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Bar Graphs

Bar graphs are very useful tools for both scientists and mathematicians. These graphs help us display data in a very easy-to-read manner, allowing us to communicate our findings to the rest of the world. When we look at a bar graph, it''s much easier to see what the data actually means compared to looking at a set of numbers or data points. But how do we create our own bar graphs? Why are these graphs so useful? When should we use them? Let''s find out.

An example of a bar graph

What does a bar graph actually look like?

Let''s assume that we''re trying to compare average temperatures in our city on the same day over a four-year period. If we were to turn this data into a bar graph, we might be left with something that looks like this:

Note that bar graphs can also be horizontal. All we need to do is flip the bars on their side, and we can express data in exactly the same way with the same easy-to-read benefits. Creating horizontal bar charts might be an especially good idea if your category labels are long words or phrases, as this makes it easier to fit everything in neatly.

Why might we choose to use a bar graph?

Bar graphs may be useful in a number of different scenarios. They may be particularly useful when comparing different groups or tracking changes over time. Bar graphs are even handier if we''re measuring changes over time that are significant. We might also say that bar graphs show us the distribution of data points or help us perform comparisons between metric values across different subgroups of data.

Because bar graphs display data in terms of height, we can immediately see "winners" and "losers." A quick glance is all it takes to discover which values are higher, and which values are lower.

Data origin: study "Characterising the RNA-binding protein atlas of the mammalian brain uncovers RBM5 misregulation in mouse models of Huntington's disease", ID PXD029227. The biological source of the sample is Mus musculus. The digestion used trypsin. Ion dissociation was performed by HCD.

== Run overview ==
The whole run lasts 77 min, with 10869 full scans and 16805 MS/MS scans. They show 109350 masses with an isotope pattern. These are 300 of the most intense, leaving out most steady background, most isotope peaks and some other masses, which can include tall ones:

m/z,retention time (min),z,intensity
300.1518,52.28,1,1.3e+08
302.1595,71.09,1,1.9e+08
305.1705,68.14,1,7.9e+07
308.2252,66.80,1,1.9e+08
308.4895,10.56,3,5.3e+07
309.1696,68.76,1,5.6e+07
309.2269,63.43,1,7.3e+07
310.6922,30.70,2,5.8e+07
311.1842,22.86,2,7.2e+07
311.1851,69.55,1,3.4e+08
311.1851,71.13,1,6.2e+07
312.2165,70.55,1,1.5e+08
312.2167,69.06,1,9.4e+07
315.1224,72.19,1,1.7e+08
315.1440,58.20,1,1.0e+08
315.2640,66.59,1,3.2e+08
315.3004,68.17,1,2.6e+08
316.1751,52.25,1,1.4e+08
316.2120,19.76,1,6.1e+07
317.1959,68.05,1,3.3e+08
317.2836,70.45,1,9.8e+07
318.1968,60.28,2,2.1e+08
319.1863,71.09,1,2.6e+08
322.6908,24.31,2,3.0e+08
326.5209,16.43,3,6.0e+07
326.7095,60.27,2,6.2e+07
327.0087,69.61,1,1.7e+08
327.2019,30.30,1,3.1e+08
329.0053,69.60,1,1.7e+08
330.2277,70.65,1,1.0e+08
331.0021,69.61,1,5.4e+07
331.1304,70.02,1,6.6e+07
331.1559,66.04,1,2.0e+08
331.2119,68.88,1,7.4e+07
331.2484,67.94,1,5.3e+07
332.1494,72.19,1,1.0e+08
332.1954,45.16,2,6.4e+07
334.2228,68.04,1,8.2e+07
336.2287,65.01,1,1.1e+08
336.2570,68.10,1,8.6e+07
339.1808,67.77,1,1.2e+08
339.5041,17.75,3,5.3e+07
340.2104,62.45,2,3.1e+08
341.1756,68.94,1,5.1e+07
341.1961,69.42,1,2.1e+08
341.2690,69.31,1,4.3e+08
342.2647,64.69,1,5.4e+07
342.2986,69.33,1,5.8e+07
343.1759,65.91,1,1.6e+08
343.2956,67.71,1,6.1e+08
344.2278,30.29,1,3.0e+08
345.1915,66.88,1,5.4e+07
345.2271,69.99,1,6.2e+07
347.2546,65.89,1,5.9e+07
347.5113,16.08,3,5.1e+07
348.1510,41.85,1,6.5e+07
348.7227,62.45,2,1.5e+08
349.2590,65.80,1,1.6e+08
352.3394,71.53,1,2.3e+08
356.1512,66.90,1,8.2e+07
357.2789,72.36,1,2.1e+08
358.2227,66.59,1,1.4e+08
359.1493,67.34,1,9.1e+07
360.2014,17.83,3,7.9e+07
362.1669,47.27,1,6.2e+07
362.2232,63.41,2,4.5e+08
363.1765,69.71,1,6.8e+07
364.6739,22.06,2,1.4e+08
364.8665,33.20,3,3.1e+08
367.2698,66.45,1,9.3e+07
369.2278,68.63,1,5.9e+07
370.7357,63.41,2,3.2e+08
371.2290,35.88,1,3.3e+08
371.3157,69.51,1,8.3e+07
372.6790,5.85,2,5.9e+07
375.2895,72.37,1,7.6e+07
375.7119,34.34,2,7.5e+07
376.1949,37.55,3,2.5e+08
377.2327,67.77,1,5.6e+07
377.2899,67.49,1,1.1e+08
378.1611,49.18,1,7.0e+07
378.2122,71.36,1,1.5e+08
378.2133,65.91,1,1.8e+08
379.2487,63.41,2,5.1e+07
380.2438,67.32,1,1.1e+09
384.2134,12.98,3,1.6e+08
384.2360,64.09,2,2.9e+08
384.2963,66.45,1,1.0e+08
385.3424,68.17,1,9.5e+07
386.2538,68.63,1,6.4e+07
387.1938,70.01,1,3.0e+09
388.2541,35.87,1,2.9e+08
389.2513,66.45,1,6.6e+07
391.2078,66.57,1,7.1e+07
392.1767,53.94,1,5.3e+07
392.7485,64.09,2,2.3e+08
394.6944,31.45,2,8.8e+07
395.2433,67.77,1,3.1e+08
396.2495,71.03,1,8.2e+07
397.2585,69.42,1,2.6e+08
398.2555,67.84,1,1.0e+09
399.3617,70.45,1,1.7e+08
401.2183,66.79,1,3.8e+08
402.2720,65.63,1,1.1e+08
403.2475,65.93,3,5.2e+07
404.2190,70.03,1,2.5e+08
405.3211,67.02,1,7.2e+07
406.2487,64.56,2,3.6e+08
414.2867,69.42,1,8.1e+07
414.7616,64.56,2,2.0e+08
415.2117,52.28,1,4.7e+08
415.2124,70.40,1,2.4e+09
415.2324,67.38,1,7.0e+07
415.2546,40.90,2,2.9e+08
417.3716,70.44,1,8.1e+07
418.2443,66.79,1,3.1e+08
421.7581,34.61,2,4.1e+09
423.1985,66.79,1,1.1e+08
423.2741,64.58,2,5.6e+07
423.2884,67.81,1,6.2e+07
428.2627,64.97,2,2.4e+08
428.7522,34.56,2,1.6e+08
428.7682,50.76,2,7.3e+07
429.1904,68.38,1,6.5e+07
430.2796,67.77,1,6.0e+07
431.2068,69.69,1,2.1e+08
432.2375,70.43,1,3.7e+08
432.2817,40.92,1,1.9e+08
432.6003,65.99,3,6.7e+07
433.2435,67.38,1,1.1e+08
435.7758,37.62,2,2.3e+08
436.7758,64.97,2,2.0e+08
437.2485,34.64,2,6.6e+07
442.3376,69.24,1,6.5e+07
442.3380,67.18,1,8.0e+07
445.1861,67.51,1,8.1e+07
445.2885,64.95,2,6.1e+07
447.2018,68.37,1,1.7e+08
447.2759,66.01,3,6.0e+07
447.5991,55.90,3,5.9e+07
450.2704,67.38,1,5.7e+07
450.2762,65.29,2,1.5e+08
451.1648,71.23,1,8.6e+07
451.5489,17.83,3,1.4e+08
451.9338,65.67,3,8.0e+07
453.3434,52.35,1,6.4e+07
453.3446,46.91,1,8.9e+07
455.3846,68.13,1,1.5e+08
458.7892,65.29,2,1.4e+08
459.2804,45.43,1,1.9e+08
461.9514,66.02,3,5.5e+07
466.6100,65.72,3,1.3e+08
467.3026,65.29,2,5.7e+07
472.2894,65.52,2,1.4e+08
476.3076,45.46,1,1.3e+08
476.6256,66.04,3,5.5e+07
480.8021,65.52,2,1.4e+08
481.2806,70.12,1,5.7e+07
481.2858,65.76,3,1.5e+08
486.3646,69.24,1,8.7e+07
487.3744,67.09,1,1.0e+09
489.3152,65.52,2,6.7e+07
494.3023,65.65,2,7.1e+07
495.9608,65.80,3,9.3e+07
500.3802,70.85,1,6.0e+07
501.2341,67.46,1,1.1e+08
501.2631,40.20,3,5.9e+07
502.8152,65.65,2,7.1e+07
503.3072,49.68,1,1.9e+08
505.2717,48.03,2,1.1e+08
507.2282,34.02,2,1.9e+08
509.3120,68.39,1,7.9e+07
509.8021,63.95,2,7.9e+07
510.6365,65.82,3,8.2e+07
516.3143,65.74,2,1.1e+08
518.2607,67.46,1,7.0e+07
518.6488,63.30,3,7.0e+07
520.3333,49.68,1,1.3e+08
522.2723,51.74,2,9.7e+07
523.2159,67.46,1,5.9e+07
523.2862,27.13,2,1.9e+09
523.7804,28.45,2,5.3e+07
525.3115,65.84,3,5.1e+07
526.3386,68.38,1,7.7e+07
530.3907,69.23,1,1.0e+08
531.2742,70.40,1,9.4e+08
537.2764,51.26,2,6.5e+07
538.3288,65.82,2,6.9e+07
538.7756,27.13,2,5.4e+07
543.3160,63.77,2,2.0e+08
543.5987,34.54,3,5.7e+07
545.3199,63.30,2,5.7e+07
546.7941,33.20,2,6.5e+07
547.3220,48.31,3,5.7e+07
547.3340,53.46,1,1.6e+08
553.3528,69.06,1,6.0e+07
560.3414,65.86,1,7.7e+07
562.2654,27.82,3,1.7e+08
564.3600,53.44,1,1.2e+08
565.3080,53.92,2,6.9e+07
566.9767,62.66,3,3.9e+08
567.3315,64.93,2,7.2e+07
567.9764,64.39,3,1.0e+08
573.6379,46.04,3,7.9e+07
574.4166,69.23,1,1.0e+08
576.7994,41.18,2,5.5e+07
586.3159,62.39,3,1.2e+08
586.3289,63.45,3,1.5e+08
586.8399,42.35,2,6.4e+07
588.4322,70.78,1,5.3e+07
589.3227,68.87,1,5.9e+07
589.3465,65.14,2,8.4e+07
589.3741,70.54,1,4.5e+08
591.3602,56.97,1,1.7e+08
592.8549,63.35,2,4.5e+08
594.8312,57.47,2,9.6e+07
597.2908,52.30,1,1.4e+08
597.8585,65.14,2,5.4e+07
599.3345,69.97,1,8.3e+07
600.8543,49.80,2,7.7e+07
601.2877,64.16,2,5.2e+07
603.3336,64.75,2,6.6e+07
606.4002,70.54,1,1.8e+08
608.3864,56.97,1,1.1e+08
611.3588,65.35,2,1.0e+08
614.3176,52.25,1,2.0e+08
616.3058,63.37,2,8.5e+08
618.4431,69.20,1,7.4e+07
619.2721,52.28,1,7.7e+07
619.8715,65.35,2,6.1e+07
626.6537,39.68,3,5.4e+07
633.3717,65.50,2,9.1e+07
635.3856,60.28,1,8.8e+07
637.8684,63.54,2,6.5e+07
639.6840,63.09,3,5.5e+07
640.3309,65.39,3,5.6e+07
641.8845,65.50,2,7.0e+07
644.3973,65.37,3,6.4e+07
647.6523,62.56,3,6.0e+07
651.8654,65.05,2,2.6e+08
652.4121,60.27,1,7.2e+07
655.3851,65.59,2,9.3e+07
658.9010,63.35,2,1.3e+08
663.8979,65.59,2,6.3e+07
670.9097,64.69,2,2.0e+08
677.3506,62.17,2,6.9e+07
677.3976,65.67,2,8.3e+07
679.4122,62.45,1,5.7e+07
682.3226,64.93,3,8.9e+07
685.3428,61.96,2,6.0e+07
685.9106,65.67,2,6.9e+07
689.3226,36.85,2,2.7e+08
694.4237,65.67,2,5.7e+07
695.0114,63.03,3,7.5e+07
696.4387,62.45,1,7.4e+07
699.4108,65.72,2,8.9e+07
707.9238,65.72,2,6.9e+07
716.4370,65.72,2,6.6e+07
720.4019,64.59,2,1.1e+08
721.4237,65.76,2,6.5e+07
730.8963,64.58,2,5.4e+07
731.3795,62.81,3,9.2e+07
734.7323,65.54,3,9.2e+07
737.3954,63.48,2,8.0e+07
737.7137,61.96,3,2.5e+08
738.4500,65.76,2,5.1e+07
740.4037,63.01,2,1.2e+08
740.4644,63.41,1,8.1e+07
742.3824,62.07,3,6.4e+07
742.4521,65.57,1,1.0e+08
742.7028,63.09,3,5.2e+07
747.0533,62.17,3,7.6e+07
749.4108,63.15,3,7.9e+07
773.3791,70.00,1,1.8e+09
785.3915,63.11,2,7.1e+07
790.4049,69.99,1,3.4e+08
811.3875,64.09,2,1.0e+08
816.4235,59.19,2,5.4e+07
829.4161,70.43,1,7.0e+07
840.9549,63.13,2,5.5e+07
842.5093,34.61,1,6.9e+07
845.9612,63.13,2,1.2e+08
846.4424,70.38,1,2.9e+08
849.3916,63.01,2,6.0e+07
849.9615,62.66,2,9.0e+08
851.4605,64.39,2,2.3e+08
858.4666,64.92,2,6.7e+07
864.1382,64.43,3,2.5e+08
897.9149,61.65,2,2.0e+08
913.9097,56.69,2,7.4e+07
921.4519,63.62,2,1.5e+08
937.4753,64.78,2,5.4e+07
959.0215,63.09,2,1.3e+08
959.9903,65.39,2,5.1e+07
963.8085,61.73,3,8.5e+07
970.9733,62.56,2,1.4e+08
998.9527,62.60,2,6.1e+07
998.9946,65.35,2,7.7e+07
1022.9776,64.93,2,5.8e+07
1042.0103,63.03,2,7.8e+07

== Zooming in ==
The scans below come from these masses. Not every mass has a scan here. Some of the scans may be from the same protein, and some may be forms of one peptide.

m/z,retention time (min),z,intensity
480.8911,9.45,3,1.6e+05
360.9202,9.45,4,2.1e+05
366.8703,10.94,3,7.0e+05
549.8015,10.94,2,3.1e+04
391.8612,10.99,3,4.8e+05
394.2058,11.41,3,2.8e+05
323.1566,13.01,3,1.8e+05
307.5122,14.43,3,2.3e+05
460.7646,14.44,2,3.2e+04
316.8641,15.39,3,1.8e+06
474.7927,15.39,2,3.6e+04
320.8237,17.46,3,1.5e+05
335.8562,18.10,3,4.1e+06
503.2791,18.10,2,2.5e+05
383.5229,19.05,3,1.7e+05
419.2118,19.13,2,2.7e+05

What''s the difference between histograms and bar charts?

Bar graphs and histograms may look very similar at first glance -- and in many ways, they are. But there are some important differences that we need to be aware of. First of all, the "bars" in a histogram have no gaps between them. In addition, bar graphs are much more useful when your data is arranged in different categories. On the other hand, histograms are much more useful if your data is continuous. A histogram may have number ranges, while a bar graph may have categories, for example.

Tips for creating the best bar graphs

If we want to create the most efficient bar graphs, we should follow a few easy steps:

First, you should make sure your bars are plotted against a zero-value baseline. This will make it easier for viewers to compare the different bar lengths. It also makes data visualization more accurate.

You should also keep your bars rectangular. Do not alter the bar shape so that the top is rounded or three-dimensional. A two-dimensional, rectangular bar clearly shows the data with perfect alignment.

You might also consider placing your bars in a specific order, such as tall to short or short to tall. This helps viewers immediately visualize which data points are more important.

Topics related to the Bar Graphs

Box and Whisker Plots

Stem-and-Leaf Plots

Line Plots

Flashcards covering the Bar Graphs

6th Grade Math Flashcards

Common Core: 6th Grade Math Flashcards

Practice tests covering the Bar Graphs

MAP 6th Grade Math Practice Tests

6th Grade Math Practice Tests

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If you want to help your student reach for their math goals, Varsity Tutors is here to help. Whether your student needs help creating a bar graph or wants to learn more about histograms, private tutoring can help! Speak with one of our Educational Directors, and we''ll find your student an outstanding math tutor.